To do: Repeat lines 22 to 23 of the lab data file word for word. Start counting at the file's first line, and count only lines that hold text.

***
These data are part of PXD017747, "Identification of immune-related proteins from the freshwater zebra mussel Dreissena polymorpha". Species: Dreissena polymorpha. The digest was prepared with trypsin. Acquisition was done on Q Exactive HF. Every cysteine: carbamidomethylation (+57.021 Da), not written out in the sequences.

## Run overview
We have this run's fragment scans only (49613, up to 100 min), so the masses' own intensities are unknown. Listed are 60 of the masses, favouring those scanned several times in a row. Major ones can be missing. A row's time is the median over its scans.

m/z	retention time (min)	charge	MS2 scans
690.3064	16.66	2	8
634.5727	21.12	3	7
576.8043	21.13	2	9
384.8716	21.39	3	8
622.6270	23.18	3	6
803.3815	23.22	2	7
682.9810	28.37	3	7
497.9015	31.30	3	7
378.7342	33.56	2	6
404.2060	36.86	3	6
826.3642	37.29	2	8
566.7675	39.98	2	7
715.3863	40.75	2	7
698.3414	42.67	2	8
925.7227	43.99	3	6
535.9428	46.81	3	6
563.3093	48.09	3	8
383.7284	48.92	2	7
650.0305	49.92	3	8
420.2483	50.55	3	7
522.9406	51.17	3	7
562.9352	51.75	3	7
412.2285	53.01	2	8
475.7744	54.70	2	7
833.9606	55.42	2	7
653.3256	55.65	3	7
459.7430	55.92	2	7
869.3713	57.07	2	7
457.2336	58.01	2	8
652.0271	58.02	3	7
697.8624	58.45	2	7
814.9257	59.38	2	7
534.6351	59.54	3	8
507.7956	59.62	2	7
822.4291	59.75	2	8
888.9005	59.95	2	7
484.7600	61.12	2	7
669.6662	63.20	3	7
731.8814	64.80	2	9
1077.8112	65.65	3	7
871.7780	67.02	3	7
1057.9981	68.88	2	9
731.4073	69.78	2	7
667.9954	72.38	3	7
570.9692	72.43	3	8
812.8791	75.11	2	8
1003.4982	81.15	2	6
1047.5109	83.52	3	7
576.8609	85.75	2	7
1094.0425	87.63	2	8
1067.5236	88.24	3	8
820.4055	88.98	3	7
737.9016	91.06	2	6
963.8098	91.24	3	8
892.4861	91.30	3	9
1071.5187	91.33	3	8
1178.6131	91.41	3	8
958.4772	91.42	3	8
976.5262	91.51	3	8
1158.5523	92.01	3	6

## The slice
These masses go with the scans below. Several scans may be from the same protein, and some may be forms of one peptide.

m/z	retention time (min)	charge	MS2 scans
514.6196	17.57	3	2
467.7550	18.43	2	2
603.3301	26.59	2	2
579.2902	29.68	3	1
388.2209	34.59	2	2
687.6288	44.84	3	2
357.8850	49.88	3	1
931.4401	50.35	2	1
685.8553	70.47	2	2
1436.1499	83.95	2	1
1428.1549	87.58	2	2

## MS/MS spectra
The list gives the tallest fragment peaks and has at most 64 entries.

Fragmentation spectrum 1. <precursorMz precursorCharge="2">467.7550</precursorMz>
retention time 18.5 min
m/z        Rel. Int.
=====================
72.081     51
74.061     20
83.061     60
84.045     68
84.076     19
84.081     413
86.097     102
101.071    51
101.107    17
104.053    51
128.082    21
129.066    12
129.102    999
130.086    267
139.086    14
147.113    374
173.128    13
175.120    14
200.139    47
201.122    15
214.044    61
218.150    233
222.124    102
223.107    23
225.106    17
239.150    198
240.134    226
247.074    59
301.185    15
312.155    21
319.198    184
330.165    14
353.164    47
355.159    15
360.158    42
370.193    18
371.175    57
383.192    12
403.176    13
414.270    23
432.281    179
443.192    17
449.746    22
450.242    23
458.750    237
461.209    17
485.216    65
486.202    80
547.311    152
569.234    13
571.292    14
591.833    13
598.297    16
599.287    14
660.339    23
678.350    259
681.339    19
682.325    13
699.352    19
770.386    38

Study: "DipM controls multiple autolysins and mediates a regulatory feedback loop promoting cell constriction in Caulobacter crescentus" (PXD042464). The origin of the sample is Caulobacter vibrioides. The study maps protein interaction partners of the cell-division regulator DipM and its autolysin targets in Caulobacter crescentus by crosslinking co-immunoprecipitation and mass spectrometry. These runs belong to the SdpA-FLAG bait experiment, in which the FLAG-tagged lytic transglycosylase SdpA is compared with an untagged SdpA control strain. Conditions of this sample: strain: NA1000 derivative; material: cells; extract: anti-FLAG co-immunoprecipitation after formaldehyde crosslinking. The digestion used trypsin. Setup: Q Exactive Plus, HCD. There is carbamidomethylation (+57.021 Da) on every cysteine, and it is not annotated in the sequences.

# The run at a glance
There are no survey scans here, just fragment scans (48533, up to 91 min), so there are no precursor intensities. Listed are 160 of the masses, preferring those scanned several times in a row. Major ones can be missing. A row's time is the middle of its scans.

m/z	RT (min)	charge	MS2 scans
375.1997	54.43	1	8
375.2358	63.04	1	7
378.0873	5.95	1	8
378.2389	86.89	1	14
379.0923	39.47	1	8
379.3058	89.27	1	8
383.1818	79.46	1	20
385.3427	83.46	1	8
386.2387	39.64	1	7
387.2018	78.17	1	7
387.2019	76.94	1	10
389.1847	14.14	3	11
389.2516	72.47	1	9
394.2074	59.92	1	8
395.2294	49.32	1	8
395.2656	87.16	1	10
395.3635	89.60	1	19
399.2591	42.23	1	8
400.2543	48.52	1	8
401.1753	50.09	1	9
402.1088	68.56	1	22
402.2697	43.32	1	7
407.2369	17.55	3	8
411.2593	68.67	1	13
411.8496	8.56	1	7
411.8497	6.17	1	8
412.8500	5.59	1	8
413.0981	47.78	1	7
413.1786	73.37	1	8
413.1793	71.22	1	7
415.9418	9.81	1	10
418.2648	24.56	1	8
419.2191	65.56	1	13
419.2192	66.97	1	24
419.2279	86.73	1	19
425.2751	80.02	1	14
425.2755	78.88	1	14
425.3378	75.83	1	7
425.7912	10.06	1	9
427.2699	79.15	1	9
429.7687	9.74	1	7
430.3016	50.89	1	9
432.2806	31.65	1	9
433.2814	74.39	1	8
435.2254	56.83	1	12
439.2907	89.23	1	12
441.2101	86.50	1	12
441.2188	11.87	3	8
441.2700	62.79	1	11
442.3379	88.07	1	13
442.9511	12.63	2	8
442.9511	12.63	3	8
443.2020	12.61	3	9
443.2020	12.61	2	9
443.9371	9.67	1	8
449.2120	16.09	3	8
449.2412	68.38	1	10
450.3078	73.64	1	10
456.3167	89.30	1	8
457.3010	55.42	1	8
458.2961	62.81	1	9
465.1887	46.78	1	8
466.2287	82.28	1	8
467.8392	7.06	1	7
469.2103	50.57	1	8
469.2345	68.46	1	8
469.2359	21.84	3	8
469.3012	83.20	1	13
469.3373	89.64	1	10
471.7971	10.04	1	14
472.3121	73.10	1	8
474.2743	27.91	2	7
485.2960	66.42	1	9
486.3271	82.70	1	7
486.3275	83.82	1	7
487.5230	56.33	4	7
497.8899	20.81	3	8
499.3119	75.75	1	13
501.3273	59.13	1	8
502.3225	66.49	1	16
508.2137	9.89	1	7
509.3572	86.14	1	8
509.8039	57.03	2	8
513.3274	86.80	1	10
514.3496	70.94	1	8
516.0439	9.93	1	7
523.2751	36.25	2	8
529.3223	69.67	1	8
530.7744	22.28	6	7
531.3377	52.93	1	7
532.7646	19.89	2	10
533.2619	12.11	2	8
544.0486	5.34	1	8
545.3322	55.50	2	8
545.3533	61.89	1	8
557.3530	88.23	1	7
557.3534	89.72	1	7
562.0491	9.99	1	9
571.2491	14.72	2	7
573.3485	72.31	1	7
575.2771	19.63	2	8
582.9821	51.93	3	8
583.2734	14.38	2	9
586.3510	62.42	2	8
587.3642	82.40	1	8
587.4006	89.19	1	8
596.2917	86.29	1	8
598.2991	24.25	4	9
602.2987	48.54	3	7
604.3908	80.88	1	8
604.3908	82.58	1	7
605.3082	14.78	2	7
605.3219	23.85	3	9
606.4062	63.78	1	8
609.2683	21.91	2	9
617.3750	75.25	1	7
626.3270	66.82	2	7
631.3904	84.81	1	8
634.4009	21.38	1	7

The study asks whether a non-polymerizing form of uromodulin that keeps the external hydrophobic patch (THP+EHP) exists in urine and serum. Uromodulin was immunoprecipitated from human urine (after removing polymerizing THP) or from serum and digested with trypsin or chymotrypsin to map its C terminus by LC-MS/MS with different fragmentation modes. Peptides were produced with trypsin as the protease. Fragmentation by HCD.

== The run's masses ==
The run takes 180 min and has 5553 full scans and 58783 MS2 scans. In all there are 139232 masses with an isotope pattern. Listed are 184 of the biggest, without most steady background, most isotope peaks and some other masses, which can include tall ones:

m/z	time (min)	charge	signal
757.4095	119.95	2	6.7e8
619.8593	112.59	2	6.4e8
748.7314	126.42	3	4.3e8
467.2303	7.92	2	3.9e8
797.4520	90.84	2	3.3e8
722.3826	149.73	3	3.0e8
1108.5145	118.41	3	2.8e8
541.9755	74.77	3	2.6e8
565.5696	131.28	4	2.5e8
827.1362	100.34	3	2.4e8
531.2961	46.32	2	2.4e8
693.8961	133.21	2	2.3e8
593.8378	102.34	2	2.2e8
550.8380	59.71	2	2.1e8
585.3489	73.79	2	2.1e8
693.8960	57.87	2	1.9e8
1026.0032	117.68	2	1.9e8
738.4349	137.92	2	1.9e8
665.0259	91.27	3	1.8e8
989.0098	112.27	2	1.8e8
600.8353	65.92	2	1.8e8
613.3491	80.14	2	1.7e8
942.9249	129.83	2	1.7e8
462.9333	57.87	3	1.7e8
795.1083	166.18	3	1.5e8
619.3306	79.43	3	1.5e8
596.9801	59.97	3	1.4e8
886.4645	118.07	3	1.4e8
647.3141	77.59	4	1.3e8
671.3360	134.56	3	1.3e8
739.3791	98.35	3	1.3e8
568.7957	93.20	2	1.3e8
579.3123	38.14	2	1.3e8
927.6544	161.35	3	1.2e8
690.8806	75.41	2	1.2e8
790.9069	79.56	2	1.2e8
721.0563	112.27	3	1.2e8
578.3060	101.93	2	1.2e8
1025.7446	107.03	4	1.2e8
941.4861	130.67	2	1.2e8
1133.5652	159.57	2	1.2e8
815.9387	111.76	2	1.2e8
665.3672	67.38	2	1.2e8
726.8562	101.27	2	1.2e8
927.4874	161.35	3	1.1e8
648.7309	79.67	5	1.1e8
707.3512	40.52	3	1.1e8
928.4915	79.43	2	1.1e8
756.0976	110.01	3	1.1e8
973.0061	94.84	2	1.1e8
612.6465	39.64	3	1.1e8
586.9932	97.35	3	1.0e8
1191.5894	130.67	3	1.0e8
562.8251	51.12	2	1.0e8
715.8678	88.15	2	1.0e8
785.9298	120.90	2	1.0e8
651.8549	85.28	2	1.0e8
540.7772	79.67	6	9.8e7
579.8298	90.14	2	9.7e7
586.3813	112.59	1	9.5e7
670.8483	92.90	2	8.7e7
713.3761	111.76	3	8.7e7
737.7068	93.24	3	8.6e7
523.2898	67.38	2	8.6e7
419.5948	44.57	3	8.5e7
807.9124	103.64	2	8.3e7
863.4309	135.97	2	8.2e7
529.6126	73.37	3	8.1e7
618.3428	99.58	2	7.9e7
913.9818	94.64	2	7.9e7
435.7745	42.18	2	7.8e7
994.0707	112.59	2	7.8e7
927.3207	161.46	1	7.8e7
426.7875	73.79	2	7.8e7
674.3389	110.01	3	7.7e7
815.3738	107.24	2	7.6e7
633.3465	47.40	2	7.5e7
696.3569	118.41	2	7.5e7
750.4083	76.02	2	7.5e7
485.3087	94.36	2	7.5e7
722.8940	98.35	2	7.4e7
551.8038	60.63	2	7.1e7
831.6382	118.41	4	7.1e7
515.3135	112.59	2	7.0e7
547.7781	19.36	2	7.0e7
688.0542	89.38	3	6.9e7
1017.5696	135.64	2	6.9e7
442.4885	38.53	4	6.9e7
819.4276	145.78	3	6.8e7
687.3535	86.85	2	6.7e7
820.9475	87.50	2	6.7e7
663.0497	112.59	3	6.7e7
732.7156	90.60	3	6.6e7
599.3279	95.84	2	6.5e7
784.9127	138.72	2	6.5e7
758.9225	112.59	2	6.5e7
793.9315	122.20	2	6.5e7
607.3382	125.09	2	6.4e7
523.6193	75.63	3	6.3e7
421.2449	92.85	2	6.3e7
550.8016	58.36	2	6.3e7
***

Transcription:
383.7284	48.92	2	7
650.0305	49.92	3	8